November 23 brings another full moon and with it comes impulsiveness and anger. Not a good mix.
Solution: Be mindful and compassionate.
Well, that was an easy moon to explain so I’ll move right on to the good stuff.
Here we are at the beginning of a new year so it’s time to set intentions for what we want the coming year to bring.
“New year?” you say.
That was part of what I didn’t cover in my Samhain post so I’ll cast a little light now.
In many ancient beliefs the new year begins not at spring but just before the dark of winter.
That may seem strange to many of us. We often view the little death of winter as an end times. But the old view is more alike to a time in the womb. The darkness before the light.
In that view it is a time not just to survive and hold out until “life” returns, but a time to prepare for the life we already have. The life we will be born into come spring. A time to gather what we need to face that birth. To nourish so we can flourish.
So winter is here and while the work I am doing for a living tends to evaporate for a time, and in that way winter appears to reflect the more modern thinking of winter as and end, I have learned to be grateful for this short hibernation.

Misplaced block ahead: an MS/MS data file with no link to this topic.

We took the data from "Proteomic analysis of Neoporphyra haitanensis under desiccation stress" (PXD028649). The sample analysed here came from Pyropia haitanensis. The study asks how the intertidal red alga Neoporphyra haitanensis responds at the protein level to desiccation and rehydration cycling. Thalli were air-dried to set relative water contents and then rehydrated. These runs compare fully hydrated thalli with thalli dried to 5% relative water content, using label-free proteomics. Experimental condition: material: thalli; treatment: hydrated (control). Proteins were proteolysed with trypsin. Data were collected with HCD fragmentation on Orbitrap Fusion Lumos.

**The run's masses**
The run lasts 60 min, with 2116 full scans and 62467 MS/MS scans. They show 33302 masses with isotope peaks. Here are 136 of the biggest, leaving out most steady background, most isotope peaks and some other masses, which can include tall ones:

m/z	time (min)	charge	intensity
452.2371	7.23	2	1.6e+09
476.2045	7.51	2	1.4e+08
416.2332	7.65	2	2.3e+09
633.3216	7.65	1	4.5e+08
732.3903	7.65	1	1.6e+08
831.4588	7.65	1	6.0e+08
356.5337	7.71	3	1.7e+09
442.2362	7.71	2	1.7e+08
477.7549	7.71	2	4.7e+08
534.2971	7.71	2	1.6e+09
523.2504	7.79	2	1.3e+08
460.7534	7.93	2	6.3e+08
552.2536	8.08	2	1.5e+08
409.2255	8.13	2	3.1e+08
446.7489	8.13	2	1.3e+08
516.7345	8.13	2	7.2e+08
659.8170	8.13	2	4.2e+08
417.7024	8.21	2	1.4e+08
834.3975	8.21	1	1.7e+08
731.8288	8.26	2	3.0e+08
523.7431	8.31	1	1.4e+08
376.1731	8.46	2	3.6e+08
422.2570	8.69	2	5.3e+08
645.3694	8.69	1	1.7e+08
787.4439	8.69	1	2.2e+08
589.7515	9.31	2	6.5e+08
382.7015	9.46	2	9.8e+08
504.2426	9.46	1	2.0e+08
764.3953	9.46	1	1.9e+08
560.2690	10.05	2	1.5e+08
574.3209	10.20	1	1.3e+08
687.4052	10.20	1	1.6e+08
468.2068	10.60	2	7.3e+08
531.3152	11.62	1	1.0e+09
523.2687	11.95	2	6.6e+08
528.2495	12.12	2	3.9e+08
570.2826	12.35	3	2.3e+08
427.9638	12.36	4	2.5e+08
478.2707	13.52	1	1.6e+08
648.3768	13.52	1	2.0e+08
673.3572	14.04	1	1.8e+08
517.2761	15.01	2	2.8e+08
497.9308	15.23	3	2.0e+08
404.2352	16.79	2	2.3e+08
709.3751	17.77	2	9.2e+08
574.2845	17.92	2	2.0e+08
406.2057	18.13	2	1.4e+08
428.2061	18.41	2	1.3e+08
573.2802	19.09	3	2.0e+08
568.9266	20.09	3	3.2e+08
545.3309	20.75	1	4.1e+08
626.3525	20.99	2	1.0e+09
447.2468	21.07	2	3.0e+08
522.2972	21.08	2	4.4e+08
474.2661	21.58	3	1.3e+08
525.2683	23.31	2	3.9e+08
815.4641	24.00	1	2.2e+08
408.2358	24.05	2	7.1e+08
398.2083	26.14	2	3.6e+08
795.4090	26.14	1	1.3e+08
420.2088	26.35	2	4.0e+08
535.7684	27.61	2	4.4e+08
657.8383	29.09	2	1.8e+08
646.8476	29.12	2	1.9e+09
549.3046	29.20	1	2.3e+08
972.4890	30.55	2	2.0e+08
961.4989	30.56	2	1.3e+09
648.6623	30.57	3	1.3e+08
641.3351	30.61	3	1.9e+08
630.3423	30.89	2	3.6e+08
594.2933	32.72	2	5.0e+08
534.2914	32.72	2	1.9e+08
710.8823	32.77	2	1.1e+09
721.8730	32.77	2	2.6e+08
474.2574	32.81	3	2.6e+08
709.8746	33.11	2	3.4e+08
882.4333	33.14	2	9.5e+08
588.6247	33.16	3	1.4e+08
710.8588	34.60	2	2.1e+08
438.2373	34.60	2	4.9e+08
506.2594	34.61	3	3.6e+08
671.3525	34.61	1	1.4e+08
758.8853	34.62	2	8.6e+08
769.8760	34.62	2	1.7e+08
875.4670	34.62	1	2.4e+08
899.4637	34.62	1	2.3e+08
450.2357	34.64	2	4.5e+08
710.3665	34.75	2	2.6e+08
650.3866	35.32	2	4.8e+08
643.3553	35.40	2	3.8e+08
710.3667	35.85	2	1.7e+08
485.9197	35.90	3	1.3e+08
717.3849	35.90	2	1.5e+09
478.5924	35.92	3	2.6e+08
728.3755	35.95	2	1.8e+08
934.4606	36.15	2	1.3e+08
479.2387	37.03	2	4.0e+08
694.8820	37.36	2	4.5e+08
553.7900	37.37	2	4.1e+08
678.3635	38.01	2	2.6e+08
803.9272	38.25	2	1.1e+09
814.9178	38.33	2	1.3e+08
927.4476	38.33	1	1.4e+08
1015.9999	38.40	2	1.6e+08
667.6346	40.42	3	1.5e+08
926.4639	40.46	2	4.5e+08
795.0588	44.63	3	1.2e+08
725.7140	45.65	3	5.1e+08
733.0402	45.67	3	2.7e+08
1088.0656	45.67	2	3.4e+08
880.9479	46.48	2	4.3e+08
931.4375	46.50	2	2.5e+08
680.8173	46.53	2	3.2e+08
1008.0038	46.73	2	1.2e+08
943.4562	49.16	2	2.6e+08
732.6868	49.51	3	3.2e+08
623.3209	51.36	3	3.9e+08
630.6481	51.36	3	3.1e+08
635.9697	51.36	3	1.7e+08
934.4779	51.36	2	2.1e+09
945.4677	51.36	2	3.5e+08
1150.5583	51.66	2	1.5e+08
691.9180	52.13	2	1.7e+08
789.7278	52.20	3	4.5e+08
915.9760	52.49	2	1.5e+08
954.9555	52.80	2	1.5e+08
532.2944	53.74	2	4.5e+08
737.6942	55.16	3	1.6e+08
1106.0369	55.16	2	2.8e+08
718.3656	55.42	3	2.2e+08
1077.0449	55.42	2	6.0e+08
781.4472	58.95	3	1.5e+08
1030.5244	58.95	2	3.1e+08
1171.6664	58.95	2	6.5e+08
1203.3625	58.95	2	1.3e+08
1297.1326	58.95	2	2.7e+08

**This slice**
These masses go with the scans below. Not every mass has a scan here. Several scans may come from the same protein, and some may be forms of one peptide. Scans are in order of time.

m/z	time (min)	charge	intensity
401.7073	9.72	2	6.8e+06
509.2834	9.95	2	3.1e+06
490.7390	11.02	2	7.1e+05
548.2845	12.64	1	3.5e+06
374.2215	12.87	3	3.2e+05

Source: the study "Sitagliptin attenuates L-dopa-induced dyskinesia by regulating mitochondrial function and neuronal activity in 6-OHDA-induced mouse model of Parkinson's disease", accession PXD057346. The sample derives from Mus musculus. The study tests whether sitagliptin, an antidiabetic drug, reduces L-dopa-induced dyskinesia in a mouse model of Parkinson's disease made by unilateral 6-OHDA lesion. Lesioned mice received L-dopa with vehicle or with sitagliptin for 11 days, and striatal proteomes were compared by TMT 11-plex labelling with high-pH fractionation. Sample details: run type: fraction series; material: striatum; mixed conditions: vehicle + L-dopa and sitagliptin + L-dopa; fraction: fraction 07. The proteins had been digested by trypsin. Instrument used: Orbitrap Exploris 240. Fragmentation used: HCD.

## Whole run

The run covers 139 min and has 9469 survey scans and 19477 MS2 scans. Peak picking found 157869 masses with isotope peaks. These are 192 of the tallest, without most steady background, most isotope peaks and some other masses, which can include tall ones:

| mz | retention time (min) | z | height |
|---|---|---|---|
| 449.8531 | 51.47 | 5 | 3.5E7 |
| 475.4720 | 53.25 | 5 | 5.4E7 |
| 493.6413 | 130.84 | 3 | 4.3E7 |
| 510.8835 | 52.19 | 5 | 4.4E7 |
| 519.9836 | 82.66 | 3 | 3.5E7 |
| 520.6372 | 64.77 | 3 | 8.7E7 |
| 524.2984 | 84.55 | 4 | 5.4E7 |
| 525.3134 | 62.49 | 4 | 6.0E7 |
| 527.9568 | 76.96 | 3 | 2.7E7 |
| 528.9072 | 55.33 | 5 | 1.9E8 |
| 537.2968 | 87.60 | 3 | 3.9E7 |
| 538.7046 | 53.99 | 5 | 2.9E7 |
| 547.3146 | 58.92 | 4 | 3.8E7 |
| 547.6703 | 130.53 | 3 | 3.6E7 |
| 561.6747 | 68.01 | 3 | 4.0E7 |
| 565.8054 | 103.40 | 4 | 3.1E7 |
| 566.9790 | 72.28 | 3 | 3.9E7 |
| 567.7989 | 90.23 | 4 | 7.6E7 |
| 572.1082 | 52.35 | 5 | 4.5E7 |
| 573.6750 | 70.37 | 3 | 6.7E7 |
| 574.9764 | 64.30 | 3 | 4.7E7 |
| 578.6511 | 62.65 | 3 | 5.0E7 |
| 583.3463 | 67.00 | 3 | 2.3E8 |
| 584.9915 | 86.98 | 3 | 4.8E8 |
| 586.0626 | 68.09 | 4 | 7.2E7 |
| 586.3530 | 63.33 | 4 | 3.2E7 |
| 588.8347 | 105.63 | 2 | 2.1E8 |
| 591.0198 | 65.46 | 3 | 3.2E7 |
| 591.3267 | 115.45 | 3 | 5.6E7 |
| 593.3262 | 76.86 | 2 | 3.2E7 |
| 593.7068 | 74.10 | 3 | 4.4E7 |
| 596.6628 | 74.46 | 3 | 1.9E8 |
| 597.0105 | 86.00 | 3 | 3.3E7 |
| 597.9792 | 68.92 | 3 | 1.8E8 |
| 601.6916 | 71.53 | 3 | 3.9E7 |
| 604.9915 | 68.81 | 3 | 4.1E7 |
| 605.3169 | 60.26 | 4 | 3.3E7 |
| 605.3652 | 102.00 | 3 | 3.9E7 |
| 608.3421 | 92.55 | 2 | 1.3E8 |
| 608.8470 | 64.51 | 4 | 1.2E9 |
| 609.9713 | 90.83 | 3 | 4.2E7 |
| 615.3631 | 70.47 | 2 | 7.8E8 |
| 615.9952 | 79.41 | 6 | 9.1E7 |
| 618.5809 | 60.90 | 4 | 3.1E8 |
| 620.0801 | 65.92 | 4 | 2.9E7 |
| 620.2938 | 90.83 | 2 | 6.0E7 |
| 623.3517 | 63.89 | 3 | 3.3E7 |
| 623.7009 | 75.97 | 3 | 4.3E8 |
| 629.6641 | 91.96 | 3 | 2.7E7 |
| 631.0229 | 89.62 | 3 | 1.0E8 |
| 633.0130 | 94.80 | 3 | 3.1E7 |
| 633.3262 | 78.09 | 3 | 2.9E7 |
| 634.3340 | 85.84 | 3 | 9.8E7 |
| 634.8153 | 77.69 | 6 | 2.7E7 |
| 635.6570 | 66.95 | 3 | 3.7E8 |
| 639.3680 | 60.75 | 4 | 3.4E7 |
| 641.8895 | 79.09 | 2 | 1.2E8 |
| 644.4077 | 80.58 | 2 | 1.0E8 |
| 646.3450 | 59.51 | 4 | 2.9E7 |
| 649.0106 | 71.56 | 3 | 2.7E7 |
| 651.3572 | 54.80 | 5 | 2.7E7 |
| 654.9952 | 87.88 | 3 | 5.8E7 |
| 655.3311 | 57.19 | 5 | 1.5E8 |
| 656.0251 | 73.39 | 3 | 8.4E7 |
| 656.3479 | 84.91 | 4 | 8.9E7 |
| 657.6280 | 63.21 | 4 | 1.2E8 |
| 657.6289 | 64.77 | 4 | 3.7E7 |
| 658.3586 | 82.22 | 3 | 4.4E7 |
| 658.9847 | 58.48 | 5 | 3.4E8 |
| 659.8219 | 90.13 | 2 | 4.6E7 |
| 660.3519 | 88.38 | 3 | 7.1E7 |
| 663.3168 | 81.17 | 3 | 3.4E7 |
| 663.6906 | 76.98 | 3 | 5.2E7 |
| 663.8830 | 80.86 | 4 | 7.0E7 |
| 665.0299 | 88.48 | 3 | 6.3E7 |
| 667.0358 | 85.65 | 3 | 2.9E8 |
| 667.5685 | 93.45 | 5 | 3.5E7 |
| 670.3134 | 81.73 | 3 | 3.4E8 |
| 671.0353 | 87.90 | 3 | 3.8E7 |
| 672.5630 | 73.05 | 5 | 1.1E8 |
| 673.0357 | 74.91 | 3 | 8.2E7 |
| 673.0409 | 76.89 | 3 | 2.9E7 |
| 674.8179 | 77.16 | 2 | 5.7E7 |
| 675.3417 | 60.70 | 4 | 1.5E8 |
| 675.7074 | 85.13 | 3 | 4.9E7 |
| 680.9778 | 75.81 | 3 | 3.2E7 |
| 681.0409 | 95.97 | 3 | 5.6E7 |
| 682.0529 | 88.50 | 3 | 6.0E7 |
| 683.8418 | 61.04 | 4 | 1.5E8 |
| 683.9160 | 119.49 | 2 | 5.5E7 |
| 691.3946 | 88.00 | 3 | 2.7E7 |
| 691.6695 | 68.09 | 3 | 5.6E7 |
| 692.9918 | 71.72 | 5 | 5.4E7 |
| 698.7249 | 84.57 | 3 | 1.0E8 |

It is, for me, a time to replenish my physical needs, to further my spiritual needs, and to explore and redefine my intentions. A time for me to catch up with all the inner work I am forced to put off the rest of the year and to focus on my goals.
Yes, my financial state becomes… uneasy, this time of year, but this winter is providing some unusual opportunities that I am deeply grateful for.
My employer has set me up in a park model trailer that is quite comfortable and he is not charging me rent.
I have the opportunity to return to Mobile before Christmas and to help some very good friends I have come to think of as family with some remodeling in exchange for room and board and a little pocket cash.
While I haven’t made a ton of money up here because of the weather I have made enough to make some headway with my plans for the website and will have covered almost all of the expenses before heading south for a month or so.
I will be in Mobile, Alabama during the coldest part of the year up here and have a boss that will cover my expenses to return, and if next year is anything like this year turned out to be I can expect to make enough in one last season to focus the next twelve on writing.